Friday, August 23, 2013

Elmore Leonard dies at 87--

A great figure in the crime fiction genre has died earlier this week in writer Elmore Leonard.  

A monster talent with success in writing for novels and some even later adapted in movies (I read he thought "Get Shorty" was one of the best efforts of transferring his novel to the big screen) and television (I'm a steady viewer of "Justified"), Leonard enjoyed a long writing career.  

Elmore Leonard
(photo from Google)
From the library's catalog under his "Raylan" book is the Author & Notes Sketches entry which reads: Elmore John Leonard, Jr., popularly known as mystery and western writer Elmore Leonard, was born in New Orleans, Louisiana on October 11, 1925. He served in the United States Naval Reserve from 1943 to 1946. He received a Ph.D. in English from the University of Detroit in 1950. After graduating, he wrote short stories and western novels as well as advertising and education film scripts. In 1967, he began to write full-time and received several awards including the 1977 Western Writers of America award and the 1984 Writers of America Edgar Allan Poe award. His other works include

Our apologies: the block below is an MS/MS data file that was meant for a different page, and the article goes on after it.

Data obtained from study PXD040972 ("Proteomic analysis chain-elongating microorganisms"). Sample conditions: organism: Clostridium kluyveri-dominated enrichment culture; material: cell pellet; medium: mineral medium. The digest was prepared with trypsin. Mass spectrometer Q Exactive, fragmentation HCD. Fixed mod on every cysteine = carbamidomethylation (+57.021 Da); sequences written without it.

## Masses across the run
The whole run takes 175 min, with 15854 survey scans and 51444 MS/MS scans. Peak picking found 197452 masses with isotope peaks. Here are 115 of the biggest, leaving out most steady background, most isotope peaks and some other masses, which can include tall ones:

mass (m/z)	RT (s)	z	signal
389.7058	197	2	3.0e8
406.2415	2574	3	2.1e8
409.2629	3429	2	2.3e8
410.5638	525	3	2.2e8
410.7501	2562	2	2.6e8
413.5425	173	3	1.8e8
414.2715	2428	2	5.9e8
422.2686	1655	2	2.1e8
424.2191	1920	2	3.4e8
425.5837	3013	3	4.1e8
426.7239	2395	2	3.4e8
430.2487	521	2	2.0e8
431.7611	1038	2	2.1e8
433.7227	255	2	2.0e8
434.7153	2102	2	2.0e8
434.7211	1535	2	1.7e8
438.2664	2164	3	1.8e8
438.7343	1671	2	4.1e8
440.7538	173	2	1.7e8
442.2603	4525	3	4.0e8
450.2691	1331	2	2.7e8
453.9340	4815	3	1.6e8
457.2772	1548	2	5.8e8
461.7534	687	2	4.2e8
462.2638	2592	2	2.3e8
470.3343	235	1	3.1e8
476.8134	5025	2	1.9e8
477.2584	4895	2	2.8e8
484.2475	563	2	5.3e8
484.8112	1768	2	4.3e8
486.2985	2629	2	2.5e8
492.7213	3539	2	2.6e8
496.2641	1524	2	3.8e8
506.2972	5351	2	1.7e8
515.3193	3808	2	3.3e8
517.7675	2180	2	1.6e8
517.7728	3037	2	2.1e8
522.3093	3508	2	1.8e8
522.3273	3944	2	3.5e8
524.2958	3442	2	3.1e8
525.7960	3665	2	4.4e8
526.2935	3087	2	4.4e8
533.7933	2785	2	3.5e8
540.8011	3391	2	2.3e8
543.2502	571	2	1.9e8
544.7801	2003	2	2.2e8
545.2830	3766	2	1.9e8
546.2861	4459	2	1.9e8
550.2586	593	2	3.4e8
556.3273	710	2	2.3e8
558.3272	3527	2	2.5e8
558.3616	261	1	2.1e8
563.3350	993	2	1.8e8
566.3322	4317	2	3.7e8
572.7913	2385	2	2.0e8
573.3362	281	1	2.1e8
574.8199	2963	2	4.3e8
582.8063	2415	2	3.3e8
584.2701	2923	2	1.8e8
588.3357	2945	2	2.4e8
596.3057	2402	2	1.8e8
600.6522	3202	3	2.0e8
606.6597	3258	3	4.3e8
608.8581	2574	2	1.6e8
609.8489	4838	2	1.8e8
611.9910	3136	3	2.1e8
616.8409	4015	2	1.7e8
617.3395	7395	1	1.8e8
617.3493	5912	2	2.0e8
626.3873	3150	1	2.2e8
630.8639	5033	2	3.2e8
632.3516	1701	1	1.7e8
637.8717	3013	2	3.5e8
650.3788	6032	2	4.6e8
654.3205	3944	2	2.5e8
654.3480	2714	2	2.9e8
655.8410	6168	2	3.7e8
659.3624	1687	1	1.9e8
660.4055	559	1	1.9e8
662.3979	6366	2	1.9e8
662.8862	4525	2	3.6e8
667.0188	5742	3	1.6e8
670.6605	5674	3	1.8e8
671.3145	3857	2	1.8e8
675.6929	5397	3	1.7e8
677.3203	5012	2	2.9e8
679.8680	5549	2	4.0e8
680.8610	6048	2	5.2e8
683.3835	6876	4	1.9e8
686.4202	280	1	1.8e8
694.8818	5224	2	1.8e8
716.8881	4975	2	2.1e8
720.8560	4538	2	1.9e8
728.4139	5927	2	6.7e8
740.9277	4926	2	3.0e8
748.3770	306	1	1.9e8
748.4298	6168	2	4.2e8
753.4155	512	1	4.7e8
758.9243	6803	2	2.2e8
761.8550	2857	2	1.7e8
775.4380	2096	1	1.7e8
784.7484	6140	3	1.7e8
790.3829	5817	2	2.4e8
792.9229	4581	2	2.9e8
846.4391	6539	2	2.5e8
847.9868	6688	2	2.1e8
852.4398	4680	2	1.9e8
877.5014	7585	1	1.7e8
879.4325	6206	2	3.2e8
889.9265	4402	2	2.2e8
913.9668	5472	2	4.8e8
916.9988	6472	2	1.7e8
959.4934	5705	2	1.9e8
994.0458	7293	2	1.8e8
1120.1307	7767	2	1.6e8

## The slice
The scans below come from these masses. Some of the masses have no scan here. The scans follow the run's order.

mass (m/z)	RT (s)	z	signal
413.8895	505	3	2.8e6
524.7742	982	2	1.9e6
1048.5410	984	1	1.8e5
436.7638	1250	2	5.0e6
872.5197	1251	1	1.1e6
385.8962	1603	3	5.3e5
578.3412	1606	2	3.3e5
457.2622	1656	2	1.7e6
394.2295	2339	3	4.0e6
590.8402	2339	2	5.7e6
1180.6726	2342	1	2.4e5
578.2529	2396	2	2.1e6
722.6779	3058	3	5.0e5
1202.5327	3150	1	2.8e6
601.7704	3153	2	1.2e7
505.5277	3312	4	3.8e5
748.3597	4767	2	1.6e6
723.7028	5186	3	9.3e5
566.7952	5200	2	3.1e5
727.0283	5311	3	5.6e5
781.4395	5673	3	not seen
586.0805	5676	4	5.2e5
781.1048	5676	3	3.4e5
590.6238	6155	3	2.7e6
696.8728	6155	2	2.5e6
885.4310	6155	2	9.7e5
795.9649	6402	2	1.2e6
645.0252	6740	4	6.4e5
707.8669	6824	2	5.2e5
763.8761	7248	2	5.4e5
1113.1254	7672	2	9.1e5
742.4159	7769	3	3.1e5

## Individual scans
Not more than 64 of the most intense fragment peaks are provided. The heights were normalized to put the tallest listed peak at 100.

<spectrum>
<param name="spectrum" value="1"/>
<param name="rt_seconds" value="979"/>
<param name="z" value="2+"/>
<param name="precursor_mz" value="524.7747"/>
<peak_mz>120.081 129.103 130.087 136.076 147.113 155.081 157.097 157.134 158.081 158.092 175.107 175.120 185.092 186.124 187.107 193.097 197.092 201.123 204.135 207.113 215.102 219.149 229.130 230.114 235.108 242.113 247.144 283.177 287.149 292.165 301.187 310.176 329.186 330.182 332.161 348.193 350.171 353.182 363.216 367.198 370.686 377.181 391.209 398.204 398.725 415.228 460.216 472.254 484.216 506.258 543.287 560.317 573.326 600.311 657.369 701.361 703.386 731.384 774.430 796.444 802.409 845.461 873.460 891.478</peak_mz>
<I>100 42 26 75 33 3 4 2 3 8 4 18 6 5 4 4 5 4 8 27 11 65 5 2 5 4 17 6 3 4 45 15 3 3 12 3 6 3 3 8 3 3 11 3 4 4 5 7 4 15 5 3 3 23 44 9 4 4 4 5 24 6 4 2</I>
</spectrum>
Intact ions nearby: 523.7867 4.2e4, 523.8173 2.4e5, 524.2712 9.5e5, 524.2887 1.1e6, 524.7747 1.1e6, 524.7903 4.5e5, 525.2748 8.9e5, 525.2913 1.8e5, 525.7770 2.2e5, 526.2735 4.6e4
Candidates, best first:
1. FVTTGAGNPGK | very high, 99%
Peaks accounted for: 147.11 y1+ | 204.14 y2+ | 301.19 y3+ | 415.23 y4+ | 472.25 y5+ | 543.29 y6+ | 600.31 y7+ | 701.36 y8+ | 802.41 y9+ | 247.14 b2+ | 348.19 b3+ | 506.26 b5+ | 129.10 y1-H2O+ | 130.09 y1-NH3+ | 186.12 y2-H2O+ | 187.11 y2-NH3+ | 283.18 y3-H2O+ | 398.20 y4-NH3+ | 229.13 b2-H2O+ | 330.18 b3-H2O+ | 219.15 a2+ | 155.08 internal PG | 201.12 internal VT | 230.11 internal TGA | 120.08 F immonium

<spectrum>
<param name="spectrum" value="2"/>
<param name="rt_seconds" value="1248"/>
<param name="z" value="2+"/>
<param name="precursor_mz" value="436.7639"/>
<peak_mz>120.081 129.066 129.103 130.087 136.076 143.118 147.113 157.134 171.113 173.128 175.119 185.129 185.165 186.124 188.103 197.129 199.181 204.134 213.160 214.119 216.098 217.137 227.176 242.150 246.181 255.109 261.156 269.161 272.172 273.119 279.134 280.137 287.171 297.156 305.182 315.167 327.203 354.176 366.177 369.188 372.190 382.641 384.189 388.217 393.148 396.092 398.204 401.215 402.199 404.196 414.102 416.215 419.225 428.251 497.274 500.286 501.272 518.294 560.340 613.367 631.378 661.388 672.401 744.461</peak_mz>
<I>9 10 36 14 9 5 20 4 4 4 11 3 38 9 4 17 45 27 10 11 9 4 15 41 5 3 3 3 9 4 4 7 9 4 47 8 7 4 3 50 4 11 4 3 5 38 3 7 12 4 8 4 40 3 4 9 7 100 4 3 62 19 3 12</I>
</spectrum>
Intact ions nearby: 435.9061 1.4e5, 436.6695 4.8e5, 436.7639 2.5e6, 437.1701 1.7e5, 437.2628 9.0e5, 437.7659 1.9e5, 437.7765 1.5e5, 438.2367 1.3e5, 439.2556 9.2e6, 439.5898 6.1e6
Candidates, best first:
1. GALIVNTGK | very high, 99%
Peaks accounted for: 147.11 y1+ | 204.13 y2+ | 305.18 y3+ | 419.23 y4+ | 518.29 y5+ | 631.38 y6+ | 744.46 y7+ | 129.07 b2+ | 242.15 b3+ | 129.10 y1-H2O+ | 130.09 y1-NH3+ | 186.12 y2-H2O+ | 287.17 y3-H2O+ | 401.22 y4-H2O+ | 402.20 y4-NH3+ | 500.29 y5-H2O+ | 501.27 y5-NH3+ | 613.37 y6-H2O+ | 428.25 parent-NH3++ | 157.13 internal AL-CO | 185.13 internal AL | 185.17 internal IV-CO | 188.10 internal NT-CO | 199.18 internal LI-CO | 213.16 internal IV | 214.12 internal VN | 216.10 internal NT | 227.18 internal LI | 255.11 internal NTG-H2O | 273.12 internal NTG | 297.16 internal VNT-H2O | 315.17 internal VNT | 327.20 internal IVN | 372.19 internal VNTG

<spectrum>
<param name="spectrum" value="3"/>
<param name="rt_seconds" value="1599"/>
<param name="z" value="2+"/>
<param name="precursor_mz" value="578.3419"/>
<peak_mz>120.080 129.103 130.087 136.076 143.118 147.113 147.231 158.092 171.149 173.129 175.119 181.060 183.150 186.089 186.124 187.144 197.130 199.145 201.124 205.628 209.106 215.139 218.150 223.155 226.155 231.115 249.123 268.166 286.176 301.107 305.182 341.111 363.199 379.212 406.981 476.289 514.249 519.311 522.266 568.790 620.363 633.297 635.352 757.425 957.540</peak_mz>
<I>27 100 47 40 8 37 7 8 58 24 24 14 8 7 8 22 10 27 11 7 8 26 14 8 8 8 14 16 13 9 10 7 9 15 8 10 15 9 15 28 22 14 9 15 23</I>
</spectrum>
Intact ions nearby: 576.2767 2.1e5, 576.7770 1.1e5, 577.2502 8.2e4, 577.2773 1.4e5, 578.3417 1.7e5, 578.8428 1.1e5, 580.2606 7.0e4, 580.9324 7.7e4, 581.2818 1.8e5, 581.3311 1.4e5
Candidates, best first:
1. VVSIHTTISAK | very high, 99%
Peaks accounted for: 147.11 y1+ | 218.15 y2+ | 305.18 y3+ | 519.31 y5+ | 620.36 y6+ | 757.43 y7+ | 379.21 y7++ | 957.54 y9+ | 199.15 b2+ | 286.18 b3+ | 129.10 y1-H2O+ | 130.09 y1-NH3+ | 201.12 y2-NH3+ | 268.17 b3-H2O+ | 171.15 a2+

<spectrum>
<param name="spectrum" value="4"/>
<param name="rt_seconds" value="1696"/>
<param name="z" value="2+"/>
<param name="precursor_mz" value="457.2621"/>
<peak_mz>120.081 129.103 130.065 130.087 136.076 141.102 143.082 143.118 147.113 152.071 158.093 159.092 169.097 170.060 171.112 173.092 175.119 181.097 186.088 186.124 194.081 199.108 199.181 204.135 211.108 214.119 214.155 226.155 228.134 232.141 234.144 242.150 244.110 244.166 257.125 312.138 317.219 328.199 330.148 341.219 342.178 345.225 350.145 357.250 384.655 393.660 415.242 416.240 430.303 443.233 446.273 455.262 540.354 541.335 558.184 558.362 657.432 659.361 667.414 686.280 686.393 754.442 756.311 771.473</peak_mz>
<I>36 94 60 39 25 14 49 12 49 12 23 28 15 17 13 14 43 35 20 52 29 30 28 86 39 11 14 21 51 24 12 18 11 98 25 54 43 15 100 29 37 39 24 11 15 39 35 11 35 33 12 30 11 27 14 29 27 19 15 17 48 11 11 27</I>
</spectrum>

Get  Shorty, Out of Sight, Hombre, Mr. Majestyk, 3:10 to Yuma, and Rum Punch. Many of his works were adapted into movies. He successfully conquered alcoholism in the 1970s; details of his struggle with the bottle appear in author Dennis Wholey's 1986 book The Courage to Change. His title Raylan made The New York Times Best Seller List in 2012. Library of America recently announced plans to publish the first of a three-volume collection of his books beginning in the Fall of 2014. Leonard died on August 20, 2013 from complications of a stroke he had earlier. He was 87 years old. (Bowker Author Biography)

For a list of the library's holdings for Leonard (including novels, books on CD, movies, etc.), click here.